Allergic-like reactions to newer iodine-containing contrast agents (nonionic contrast media), are rare in children according to a recent study conducted by researchers from the University of Michigan Medical Center and C.S. Mott Children's Hospital both in Ann Arbor.

"A major, if not the main, risk associated with iodine-containing contrast agents is allergic types of reactions. Such reactions can be mild; for example, hives or severe reactions such as difficulty breathing or even cardiopulmonary arrest," said Jonathan R. Dillman, MD, lead author of the study.

"Over the past 20 years, we have changed the type of iodine-containing intravenous contrast agents used primarily for computed tomography (CT) and intravenous pyelogram (IVP) examinations in both adult and pediatric patients. The nonionic contrast media that we now use have been studied extensively in adults, but not as much in children. We performed our study because we wanted to find out what the exact risk of allergic reactions to these newer contrast agents was in children," said Dr. Dillman.

The study evaluated 11,306 pediatric IV administrations of iodine-containing contrast agents over a seven year period. According to the study, acute allergic-like reactions were documented in 20 of the patients. Of these patients, 16 of the allergic-like reactions were categorized as mild, one as moderate, and three as severe. Six of the reacting patients had a history of allergic-like reactions, including two patients who had a history of reactions to iodinated contrast material. Five of the patients had a history of asthma.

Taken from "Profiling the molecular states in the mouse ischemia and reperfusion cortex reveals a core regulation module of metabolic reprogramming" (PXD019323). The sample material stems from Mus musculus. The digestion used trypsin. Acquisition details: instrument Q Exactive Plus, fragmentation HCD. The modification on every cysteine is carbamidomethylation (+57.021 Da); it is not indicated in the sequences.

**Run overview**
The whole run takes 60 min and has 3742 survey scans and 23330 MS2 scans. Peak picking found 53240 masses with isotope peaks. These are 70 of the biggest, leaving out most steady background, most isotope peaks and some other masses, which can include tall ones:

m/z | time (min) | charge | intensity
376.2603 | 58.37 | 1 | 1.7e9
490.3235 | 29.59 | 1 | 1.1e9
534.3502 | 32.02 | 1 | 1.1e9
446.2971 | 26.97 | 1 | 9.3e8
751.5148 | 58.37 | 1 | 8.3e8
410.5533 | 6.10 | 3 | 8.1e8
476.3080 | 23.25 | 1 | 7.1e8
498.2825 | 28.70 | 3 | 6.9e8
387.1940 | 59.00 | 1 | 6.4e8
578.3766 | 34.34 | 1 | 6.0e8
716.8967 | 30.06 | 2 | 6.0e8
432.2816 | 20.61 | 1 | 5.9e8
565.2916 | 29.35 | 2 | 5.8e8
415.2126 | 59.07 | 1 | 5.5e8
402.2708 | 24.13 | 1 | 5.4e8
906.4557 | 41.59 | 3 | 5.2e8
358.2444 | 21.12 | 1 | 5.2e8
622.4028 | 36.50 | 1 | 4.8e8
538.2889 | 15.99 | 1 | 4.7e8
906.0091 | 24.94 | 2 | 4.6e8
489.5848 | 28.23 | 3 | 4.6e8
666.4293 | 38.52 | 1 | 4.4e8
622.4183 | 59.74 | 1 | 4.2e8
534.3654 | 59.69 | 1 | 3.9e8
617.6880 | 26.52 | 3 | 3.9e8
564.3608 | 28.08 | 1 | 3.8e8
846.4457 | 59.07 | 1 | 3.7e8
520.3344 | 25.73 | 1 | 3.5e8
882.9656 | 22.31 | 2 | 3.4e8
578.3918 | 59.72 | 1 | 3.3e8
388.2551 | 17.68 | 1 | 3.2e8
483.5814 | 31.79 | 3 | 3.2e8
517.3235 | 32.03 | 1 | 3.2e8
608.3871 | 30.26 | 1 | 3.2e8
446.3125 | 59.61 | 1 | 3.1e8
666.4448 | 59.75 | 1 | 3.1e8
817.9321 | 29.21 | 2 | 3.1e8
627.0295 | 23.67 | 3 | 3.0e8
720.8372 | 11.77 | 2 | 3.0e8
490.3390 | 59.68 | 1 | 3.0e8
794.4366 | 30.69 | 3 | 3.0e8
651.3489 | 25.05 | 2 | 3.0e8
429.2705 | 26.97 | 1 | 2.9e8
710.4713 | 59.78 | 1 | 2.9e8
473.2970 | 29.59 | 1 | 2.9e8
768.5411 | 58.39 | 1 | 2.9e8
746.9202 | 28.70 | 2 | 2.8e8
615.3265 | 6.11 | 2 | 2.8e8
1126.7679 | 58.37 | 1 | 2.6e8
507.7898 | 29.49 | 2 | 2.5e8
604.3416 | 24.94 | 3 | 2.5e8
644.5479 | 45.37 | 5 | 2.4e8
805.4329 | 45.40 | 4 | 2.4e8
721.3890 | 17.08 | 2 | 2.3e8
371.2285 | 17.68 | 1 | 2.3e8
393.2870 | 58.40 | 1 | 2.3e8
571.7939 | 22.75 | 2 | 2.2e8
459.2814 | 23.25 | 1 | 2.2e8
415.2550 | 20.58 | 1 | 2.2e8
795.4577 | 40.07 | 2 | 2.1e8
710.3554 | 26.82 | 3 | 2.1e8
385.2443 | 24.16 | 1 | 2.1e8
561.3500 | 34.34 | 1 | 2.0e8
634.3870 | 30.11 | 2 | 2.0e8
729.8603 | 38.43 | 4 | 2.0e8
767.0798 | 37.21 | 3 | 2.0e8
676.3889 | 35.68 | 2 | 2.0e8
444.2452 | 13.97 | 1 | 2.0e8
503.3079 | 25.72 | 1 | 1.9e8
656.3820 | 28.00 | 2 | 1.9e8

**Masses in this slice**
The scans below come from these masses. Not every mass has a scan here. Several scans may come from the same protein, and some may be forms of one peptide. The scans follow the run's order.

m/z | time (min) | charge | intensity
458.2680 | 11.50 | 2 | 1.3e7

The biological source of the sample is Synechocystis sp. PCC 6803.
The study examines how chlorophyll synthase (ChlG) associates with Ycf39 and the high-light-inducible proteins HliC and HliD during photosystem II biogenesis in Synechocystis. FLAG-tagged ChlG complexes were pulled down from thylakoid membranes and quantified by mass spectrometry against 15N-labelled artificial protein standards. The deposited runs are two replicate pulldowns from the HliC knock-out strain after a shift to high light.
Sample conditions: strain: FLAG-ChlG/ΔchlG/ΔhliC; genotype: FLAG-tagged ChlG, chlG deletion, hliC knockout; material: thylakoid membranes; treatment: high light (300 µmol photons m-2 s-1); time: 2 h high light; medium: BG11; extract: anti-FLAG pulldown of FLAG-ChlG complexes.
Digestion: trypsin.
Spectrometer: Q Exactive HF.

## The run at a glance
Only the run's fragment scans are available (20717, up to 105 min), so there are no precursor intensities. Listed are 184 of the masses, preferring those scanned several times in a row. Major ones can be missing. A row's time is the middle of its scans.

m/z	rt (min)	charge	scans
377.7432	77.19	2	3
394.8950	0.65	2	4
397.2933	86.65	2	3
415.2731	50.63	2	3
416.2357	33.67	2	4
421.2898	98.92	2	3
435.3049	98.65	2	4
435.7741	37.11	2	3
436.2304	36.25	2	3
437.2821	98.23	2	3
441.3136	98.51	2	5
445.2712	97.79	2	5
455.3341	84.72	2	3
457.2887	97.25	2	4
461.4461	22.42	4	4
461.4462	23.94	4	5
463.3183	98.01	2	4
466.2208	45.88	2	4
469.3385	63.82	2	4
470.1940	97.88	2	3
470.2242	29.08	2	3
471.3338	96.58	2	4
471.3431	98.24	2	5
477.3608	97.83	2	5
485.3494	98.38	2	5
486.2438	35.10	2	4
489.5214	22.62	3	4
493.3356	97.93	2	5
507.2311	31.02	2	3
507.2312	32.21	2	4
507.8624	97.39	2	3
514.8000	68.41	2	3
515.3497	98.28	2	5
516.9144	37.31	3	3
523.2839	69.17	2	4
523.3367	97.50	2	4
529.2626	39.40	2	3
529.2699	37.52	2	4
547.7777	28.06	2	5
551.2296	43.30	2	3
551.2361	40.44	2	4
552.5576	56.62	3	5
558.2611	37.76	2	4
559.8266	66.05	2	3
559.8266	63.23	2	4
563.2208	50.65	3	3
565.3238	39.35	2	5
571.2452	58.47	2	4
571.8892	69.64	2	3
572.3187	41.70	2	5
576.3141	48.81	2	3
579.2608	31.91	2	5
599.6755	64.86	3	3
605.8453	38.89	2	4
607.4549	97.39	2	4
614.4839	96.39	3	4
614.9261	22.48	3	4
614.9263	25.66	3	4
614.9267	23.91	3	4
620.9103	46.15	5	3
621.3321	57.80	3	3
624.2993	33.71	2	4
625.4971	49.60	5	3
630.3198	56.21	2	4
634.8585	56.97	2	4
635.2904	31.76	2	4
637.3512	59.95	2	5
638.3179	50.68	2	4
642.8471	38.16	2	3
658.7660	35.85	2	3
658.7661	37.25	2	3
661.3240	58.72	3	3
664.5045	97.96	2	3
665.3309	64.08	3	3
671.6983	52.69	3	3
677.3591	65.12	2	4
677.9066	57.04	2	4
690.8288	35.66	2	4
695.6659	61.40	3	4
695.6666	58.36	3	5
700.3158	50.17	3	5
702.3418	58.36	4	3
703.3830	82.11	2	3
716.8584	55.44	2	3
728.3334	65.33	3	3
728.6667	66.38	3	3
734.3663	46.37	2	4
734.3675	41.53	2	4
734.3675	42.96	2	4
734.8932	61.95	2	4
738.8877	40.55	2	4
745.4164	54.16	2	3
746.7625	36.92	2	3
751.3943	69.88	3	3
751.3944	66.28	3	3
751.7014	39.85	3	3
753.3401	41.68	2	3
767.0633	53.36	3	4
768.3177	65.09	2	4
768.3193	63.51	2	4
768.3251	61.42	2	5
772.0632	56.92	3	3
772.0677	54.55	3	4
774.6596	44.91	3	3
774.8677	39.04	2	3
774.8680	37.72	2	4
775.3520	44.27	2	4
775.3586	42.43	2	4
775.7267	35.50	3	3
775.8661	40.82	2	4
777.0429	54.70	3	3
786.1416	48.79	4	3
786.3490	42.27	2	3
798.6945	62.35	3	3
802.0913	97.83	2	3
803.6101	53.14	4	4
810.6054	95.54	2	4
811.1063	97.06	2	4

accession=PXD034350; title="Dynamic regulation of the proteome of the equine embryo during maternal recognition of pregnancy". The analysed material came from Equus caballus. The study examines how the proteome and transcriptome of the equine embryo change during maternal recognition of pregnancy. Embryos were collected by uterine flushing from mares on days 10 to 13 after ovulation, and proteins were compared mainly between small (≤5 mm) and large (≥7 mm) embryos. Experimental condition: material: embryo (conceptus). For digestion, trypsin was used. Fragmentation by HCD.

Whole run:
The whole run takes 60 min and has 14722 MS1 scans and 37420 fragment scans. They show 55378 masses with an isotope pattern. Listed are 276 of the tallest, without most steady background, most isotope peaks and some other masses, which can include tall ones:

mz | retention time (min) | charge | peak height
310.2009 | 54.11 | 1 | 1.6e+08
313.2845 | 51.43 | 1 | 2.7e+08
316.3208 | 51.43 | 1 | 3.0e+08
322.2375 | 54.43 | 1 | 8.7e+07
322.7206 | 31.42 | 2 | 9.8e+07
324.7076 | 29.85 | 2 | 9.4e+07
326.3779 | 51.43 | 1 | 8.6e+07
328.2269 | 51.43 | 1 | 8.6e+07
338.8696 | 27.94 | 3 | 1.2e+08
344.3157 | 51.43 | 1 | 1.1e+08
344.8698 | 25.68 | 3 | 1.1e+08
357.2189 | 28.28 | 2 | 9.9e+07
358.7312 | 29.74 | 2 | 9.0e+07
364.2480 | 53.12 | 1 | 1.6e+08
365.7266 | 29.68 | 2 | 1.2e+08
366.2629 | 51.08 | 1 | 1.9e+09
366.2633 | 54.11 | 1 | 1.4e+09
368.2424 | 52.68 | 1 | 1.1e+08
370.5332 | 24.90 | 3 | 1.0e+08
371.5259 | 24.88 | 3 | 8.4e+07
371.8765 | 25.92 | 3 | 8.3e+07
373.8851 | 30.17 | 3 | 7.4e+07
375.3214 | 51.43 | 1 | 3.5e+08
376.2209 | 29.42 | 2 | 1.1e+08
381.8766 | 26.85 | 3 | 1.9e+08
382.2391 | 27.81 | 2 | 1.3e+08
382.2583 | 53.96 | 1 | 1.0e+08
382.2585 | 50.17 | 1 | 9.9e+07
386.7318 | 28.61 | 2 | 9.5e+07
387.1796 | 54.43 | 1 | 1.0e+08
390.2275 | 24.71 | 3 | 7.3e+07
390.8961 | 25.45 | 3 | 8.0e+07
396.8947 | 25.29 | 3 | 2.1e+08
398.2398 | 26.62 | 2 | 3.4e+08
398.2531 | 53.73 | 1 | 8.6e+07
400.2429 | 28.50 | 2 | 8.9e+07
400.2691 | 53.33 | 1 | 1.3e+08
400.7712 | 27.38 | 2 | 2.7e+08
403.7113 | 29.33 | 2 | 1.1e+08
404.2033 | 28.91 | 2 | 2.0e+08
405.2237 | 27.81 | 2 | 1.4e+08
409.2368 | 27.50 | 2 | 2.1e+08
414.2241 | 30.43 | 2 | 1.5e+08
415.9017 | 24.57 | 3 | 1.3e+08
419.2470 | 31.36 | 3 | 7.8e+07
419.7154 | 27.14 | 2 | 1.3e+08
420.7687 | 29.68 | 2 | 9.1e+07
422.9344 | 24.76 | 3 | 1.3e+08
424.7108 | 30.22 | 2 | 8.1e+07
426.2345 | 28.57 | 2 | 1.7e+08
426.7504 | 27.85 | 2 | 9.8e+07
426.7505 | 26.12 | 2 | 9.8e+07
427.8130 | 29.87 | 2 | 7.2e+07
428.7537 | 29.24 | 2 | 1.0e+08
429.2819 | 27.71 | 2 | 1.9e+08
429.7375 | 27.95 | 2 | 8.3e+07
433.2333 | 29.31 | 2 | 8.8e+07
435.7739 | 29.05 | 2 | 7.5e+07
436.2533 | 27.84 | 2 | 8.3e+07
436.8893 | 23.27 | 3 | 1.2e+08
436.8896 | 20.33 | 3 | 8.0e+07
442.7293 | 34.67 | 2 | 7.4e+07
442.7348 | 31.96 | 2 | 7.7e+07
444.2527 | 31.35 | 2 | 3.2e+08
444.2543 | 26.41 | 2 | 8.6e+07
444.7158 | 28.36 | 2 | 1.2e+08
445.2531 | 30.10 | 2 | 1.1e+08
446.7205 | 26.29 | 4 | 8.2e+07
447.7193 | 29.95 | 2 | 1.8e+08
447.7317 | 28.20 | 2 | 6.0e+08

"While we have long assumed that newer nonionic contrast agents are safe, this study re-affirms their safety and better determines what the risks actually are in children," said Richard H. Cohan, MD, co-author of the study. "Our study confirms that doctors and parents alike can feel comfortable administering these agents to children," he said.

The full results of this study appear in the June issue of the American Journal of Roentgenology, published by the American Roentgen Ray Society.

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About ARRS: The American Roentgen Ray Society (ARRS) was founded in 1900 and is the oldest radiology society in the United States. Its monthly journal, the American Journal of Roentgenology, began publication in 1906 and has Japanese and Chinese editions. Radiologists from all over the world attend the ARRS Annual Meeting to take part in instructional courses, scientific paper presentations, symposia, new issues forums and scientific and commercial exhibits related to the field of radiology. The Society is named after the first Nobel Laureate in Physics, Wilhelm Röentgen, who discovered the X-ray in 1895.

Contact: Necoya Lightsey
American Roentgen Ray Society